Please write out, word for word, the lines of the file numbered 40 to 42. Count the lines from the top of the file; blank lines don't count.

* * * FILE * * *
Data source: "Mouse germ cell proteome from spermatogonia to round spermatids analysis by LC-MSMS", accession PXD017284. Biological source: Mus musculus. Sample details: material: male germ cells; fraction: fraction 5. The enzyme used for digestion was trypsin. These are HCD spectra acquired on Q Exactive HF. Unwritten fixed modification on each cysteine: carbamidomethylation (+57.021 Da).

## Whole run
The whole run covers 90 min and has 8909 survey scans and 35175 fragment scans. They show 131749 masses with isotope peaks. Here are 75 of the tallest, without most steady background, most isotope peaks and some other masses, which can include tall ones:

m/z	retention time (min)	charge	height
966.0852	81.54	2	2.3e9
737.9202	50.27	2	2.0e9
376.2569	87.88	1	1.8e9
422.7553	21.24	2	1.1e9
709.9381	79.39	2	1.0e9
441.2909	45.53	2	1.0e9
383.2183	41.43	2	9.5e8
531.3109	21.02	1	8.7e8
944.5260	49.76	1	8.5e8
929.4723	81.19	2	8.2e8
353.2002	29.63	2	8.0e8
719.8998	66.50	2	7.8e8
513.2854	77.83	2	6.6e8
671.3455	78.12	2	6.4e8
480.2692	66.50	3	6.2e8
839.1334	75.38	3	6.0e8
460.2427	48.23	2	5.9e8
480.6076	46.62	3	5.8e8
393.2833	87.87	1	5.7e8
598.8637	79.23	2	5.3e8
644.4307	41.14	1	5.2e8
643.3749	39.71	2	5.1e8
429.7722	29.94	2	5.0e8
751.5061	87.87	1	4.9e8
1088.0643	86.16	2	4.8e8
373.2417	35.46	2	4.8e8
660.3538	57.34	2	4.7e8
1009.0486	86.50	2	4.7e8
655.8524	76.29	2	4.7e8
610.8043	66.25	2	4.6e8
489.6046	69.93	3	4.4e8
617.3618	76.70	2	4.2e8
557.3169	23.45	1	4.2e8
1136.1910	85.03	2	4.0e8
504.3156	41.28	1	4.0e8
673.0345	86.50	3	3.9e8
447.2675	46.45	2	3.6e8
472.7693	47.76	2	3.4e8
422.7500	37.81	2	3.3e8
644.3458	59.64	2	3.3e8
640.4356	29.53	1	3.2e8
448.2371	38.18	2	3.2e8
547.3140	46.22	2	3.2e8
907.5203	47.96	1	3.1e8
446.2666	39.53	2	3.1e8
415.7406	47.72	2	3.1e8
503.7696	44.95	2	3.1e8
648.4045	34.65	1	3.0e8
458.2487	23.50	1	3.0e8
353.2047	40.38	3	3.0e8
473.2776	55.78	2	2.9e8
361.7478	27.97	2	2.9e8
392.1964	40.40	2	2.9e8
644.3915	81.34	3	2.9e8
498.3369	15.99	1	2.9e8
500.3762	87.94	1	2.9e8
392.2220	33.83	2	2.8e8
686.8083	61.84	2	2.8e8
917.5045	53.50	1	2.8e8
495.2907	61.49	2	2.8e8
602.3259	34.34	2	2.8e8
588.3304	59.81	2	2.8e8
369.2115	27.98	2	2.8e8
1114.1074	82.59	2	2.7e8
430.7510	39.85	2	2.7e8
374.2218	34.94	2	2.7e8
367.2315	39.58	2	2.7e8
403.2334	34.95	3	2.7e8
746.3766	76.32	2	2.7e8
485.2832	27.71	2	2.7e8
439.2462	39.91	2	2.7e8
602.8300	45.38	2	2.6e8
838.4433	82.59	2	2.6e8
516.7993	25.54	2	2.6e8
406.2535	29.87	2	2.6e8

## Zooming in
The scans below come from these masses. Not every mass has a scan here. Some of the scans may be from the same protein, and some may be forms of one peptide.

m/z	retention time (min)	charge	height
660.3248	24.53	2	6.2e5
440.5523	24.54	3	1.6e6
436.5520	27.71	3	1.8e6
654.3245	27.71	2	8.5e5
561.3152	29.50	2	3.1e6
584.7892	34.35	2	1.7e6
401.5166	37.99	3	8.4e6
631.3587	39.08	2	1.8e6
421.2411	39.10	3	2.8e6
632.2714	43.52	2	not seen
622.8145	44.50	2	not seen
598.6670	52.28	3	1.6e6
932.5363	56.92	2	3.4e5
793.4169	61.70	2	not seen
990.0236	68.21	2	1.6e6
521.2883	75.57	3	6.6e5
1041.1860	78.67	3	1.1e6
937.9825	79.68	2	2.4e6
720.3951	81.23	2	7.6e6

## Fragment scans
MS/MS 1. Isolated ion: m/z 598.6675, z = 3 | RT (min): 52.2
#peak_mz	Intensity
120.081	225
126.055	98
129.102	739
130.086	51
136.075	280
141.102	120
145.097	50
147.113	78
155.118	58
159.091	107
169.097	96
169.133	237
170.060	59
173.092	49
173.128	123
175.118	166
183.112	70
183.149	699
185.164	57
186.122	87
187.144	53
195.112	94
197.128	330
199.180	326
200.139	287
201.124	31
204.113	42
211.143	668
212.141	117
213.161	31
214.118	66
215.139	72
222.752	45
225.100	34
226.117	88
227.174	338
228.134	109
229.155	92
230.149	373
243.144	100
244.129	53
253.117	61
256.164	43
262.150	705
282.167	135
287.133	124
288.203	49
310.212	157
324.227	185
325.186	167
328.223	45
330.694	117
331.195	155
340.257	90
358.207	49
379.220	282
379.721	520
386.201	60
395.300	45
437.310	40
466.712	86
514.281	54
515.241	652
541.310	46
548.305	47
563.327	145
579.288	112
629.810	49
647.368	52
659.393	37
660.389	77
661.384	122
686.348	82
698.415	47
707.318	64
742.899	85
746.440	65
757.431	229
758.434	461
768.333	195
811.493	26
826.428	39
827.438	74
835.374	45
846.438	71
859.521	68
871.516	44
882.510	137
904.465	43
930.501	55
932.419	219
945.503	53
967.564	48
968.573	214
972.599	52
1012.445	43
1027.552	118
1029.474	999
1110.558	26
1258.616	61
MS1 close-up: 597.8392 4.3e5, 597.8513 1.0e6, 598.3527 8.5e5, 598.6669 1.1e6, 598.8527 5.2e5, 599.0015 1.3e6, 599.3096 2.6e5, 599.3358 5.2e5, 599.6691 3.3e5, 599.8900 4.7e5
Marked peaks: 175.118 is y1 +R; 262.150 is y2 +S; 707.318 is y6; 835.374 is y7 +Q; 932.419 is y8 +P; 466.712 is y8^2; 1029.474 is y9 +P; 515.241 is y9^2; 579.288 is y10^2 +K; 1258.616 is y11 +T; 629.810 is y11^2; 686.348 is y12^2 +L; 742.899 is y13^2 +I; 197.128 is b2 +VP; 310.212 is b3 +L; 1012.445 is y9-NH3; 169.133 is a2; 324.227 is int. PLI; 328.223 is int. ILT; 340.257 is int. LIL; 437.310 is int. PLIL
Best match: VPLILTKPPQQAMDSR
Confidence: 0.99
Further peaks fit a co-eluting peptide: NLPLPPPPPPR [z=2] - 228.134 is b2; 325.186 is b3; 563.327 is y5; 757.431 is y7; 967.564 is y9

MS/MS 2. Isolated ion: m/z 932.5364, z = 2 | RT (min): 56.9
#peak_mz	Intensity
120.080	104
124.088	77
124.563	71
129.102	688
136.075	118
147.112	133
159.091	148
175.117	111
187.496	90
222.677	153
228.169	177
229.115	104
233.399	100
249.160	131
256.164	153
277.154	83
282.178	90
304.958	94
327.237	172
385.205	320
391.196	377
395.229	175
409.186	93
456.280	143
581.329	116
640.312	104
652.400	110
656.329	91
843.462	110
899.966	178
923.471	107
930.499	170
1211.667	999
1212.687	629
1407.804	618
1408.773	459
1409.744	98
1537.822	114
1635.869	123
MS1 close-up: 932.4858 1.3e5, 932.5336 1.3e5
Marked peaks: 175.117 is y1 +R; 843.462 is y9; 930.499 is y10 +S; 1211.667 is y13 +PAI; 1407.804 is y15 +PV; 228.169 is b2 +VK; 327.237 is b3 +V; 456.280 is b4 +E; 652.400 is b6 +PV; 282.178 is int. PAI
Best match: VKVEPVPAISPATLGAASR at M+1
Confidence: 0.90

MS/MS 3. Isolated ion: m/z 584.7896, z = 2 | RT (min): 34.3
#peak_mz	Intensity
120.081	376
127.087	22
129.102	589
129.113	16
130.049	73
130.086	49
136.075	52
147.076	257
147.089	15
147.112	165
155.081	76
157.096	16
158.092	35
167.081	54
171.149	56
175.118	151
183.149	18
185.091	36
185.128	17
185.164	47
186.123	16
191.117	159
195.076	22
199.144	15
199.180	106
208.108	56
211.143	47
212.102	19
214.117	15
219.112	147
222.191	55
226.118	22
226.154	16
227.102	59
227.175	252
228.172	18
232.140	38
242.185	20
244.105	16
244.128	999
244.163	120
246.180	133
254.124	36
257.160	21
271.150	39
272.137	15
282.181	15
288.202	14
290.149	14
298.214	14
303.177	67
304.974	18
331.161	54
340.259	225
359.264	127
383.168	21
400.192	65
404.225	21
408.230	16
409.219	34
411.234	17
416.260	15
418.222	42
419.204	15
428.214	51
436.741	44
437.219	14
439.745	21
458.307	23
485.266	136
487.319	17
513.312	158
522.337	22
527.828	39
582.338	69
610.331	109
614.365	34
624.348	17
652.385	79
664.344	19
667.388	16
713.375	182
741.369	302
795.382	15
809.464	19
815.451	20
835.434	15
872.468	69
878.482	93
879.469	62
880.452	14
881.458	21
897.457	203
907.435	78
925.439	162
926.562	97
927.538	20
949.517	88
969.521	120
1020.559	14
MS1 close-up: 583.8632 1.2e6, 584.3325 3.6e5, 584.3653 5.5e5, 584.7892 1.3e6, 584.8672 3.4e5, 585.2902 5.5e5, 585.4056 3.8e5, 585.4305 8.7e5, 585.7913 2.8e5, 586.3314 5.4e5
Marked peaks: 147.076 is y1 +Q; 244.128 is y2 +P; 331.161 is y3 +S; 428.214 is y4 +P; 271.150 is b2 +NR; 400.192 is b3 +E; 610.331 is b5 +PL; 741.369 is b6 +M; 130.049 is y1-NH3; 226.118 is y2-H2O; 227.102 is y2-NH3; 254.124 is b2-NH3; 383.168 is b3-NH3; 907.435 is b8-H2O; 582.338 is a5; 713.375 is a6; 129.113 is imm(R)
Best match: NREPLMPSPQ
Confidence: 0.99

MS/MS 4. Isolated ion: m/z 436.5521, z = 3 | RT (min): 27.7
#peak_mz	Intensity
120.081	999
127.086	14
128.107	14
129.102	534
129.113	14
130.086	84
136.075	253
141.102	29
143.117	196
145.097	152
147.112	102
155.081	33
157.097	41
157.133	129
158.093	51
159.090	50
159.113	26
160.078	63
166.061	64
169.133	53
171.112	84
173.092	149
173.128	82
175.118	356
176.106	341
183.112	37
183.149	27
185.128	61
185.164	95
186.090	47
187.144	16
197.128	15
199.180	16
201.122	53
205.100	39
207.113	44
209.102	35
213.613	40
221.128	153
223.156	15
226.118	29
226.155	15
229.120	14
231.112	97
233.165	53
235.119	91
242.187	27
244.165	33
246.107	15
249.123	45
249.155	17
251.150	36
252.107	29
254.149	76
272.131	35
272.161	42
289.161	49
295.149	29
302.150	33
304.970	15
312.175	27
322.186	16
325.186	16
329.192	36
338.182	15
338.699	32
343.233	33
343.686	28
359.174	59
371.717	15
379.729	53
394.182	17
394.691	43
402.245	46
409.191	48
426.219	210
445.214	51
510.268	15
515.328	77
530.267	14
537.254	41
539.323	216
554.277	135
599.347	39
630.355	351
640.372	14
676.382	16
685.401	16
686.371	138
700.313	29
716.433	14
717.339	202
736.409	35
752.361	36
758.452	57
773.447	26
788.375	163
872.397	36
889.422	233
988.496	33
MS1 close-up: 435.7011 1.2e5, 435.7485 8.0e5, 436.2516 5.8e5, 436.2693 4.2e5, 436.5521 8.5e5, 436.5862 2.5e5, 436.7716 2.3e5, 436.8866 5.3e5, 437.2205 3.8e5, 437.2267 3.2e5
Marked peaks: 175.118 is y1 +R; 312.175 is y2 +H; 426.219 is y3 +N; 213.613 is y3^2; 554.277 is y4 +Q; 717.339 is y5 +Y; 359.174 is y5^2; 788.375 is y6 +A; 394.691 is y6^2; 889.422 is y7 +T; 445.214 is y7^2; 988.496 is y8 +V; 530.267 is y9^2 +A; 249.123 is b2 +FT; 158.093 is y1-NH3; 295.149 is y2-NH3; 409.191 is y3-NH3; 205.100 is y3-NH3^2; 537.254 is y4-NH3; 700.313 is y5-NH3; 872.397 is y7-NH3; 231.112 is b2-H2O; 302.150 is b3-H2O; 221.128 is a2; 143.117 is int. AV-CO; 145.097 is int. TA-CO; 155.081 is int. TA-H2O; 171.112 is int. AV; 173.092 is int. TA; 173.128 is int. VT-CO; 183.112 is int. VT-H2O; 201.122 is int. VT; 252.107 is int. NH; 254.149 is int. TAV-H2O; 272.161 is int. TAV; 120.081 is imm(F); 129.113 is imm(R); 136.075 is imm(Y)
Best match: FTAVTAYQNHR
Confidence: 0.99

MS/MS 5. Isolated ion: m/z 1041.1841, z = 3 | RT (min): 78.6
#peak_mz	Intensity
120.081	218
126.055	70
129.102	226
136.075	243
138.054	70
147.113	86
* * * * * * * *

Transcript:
673.0345	86.50	3	3.9e8
447.2675	46.45	2	3.6e8
472.7693	47.76	2	3.4e8